As the $274 million dollar Bateman’s Bay Bridge begins to take shape in southern NSW, Madsen Giersing has been working with the lead contractor John Holland to design and deliver a temporary works solution to support the existing bridge’s demolition.

Scheduled for completion in 2023, the new four-lane bridge, with its separate three-metre-wide cycleway and pedestrian walkway, is supported by concrete piles. The piers are located on top of the piles and rise 12 metres above the Clyde River.

A critical element of the removal of the existing bridge is the safe removal of the existing caissons.

Due to our experience in marine and temporary works, Madsen Giersing was charged with temporary works design for the loading / unloading jetty and the support frame to handle the demolished caissons.

Managing Director Lasse Madsen outlined Madsen Giersing’s involvement. “This is a challenging project from a technical perspective. The process for caisson demolition appears straight-forward; an M16000 crane picks up the cut-down caisson and places it on a rotator on the barge, which rotates down onto the support frame lying each segment horizontally on the barge. The barge moves the caisson to the jetty, and the rotator self-levels back to the start position when the caisson is removed from the unit.”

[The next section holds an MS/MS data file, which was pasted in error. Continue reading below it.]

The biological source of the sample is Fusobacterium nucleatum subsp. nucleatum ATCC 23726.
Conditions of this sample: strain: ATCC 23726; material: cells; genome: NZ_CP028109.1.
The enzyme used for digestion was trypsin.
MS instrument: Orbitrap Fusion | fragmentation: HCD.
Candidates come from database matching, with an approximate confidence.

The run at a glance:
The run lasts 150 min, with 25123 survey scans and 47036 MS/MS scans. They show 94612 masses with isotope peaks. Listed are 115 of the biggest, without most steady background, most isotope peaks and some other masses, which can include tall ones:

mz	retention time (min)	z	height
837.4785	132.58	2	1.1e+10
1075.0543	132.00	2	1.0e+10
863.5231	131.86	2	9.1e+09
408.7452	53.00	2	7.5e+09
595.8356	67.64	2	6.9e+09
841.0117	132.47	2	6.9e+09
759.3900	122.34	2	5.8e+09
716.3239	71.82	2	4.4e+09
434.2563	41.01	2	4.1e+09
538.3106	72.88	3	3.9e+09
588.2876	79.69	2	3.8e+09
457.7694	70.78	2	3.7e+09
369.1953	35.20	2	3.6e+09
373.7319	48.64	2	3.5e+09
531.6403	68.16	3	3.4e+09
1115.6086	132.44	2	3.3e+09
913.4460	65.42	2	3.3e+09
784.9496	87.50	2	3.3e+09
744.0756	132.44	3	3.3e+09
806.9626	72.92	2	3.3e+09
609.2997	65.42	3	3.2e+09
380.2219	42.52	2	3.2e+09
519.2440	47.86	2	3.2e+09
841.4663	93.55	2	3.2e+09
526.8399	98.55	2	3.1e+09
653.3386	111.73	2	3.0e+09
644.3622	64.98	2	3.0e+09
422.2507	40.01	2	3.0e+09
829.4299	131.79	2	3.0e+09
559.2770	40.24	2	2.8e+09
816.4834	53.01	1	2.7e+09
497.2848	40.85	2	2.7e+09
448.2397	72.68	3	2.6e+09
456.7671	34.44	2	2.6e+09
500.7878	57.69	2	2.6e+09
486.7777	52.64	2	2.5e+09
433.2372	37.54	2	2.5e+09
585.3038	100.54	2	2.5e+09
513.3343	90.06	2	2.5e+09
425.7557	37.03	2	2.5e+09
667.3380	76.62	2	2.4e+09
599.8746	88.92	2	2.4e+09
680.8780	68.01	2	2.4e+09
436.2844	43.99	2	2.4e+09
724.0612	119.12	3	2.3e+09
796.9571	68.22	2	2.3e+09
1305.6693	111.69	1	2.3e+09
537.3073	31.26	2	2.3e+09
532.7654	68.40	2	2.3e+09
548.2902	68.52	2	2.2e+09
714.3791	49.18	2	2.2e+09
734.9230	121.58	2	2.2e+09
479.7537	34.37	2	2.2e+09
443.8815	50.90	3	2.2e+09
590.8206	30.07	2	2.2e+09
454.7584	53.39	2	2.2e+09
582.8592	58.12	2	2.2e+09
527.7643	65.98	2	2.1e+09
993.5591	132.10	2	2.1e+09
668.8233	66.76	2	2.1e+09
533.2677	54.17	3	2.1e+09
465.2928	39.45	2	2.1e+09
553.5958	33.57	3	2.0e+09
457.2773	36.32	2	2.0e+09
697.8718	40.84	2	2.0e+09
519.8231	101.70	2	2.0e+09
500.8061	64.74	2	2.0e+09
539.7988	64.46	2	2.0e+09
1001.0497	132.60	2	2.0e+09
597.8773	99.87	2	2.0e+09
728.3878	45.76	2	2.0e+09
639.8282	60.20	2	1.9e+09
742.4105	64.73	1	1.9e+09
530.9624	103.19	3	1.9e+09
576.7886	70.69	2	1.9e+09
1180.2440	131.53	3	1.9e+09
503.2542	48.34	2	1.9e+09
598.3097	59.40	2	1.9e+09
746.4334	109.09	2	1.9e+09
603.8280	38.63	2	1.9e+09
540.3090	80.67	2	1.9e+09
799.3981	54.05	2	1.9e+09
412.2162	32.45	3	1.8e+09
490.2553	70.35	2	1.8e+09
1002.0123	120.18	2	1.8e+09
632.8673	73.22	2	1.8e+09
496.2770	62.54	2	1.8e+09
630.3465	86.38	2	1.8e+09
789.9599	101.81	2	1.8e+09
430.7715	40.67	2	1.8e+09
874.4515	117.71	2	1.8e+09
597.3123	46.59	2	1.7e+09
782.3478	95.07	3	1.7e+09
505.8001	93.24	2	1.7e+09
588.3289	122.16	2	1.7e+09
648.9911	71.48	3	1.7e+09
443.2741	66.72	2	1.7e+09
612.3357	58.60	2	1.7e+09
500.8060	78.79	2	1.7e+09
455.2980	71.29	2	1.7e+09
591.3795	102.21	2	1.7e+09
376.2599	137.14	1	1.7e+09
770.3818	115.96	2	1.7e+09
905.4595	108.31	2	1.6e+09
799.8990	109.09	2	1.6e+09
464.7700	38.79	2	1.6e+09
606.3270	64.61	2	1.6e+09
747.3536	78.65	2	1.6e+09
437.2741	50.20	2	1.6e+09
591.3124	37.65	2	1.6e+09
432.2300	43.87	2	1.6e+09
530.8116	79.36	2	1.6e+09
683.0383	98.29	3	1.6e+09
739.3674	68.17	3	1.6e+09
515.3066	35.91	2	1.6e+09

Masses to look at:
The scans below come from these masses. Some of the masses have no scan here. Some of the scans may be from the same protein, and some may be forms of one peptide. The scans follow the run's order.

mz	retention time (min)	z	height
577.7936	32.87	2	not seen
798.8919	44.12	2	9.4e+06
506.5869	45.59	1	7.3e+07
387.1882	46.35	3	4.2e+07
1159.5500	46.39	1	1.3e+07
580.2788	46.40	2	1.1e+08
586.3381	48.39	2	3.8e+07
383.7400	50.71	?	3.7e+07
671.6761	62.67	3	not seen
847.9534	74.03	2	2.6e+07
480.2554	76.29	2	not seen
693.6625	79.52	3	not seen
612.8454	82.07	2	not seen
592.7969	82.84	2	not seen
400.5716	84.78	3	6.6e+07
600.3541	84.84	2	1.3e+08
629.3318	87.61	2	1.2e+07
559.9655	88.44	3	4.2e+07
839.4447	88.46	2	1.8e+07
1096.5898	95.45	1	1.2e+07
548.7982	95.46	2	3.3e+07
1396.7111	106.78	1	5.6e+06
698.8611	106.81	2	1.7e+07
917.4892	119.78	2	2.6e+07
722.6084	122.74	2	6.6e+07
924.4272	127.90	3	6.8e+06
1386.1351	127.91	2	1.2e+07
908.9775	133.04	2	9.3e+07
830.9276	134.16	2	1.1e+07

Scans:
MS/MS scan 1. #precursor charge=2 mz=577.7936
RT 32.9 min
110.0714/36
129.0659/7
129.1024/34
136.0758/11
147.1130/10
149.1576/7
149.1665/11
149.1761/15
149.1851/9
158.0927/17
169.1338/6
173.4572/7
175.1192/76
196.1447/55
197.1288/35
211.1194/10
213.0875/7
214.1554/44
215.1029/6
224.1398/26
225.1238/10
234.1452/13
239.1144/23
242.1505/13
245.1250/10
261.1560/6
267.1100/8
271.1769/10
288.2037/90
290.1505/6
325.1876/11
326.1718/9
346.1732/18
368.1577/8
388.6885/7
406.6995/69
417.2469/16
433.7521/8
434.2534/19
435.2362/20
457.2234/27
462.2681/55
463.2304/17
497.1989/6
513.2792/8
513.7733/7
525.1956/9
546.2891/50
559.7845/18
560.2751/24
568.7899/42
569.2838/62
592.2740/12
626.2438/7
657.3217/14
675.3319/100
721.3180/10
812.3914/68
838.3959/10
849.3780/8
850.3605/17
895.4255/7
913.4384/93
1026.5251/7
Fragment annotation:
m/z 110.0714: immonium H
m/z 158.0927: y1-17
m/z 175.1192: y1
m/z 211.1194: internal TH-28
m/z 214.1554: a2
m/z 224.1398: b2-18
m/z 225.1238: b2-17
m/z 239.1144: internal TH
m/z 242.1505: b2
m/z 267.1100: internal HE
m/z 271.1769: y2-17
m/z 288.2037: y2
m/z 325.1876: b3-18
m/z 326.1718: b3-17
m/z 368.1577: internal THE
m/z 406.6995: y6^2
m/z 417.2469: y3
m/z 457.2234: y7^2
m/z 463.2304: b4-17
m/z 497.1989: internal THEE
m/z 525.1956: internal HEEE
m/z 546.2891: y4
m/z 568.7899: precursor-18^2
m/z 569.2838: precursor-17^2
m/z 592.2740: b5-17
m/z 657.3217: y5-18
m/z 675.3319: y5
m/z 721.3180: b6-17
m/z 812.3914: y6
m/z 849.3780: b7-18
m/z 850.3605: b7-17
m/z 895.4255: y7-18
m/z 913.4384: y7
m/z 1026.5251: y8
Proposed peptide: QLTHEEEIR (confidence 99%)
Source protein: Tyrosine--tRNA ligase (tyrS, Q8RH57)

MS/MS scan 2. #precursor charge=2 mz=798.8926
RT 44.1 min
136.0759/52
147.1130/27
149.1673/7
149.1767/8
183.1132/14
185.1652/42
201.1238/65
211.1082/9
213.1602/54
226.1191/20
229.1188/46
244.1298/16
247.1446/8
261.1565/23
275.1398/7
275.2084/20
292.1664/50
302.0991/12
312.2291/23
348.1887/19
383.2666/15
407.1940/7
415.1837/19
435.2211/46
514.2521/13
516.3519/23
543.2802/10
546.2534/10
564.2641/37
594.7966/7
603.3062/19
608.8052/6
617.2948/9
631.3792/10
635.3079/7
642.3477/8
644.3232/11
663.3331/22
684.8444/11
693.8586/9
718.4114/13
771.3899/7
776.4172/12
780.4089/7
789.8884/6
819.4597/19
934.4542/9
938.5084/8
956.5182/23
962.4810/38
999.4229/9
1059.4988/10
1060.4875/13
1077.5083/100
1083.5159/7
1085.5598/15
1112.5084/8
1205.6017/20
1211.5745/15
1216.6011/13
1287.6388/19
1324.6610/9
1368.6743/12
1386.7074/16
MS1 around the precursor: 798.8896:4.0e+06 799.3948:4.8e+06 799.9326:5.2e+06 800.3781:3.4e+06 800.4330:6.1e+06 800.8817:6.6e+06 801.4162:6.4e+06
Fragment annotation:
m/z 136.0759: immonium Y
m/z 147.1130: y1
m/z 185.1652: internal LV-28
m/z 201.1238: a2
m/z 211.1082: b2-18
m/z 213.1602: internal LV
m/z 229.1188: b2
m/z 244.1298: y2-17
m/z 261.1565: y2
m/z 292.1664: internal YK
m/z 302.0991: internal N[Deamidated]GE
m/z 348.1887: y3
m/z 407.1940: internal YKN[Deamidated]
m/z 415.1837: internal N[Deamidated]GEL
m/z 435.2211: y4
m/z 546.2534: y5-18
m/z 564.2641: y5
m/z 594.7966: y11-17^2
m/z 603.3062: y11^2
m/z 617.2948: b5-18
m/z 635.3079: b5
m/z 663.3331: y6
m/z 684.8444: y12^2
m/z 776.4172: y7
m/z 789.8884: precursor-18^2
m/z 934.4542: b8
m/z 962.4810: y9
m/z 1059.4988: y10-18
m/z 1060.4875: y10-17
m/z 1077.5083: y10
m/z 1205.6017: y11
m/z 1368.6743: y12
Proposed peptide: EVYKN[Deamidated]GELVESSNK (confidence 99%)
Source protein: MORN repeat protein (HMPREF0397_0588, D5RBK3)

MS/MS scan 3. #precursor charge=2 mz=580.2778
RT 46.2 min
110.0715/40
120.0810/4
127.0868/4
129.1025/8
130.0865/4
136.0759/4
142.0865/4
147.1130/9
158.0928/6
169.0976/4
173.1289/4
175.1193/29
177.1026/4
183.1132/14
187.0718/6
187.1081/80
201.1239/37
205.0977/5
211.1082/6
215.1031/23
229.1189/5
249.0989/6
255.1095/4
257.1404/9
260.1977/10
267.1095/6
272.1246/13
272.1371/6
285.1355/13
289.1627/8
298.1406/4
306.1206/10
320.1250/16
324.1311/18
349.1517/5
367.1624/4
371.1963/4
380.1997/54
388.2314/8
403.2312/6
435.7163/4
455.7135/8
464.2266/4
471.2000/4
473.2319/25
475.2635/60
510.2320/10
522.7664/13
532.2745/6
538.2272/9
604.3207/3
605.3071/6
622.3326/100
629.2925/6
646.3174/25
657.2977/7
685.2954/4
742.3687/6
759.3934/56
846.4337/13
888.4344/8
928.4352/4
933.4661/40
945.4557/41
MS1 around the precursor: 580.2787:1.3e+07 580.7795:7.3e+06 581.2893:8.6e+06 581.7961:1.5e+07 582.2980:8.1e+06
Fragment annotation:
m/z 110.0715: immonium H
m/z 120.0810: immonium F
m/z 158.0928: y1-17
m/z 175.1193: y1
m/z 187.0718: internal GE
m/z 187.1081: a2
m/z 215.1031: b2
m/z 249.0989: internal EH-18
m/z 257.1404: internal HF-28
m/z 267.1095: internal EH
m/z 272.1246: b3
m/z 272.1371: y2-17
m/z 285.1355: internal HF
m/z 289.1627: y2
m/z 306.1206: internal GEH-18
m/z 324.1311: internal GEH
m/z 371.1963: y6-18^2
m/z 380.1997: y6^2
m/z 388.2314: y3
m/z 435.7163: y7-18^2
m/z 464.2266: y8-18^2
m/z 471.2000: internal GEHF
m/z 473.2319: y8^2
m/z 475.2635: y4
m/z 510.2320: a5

“However, we are working with two different caisson specifications – 3.66m diameter and 3.05m diameter, with each being up to 10m in length and weighing up to 150 tonnes. Therefore we had to engineer a solution that would be able to adapt to the different sized caissons and distribute the combined weights of the crane and the caisson within the barge’s 20 t/m2 deck capacity. We were also working within tight environments and had to ensure that the rotator legs fitted between the crane mats,” said Lasse.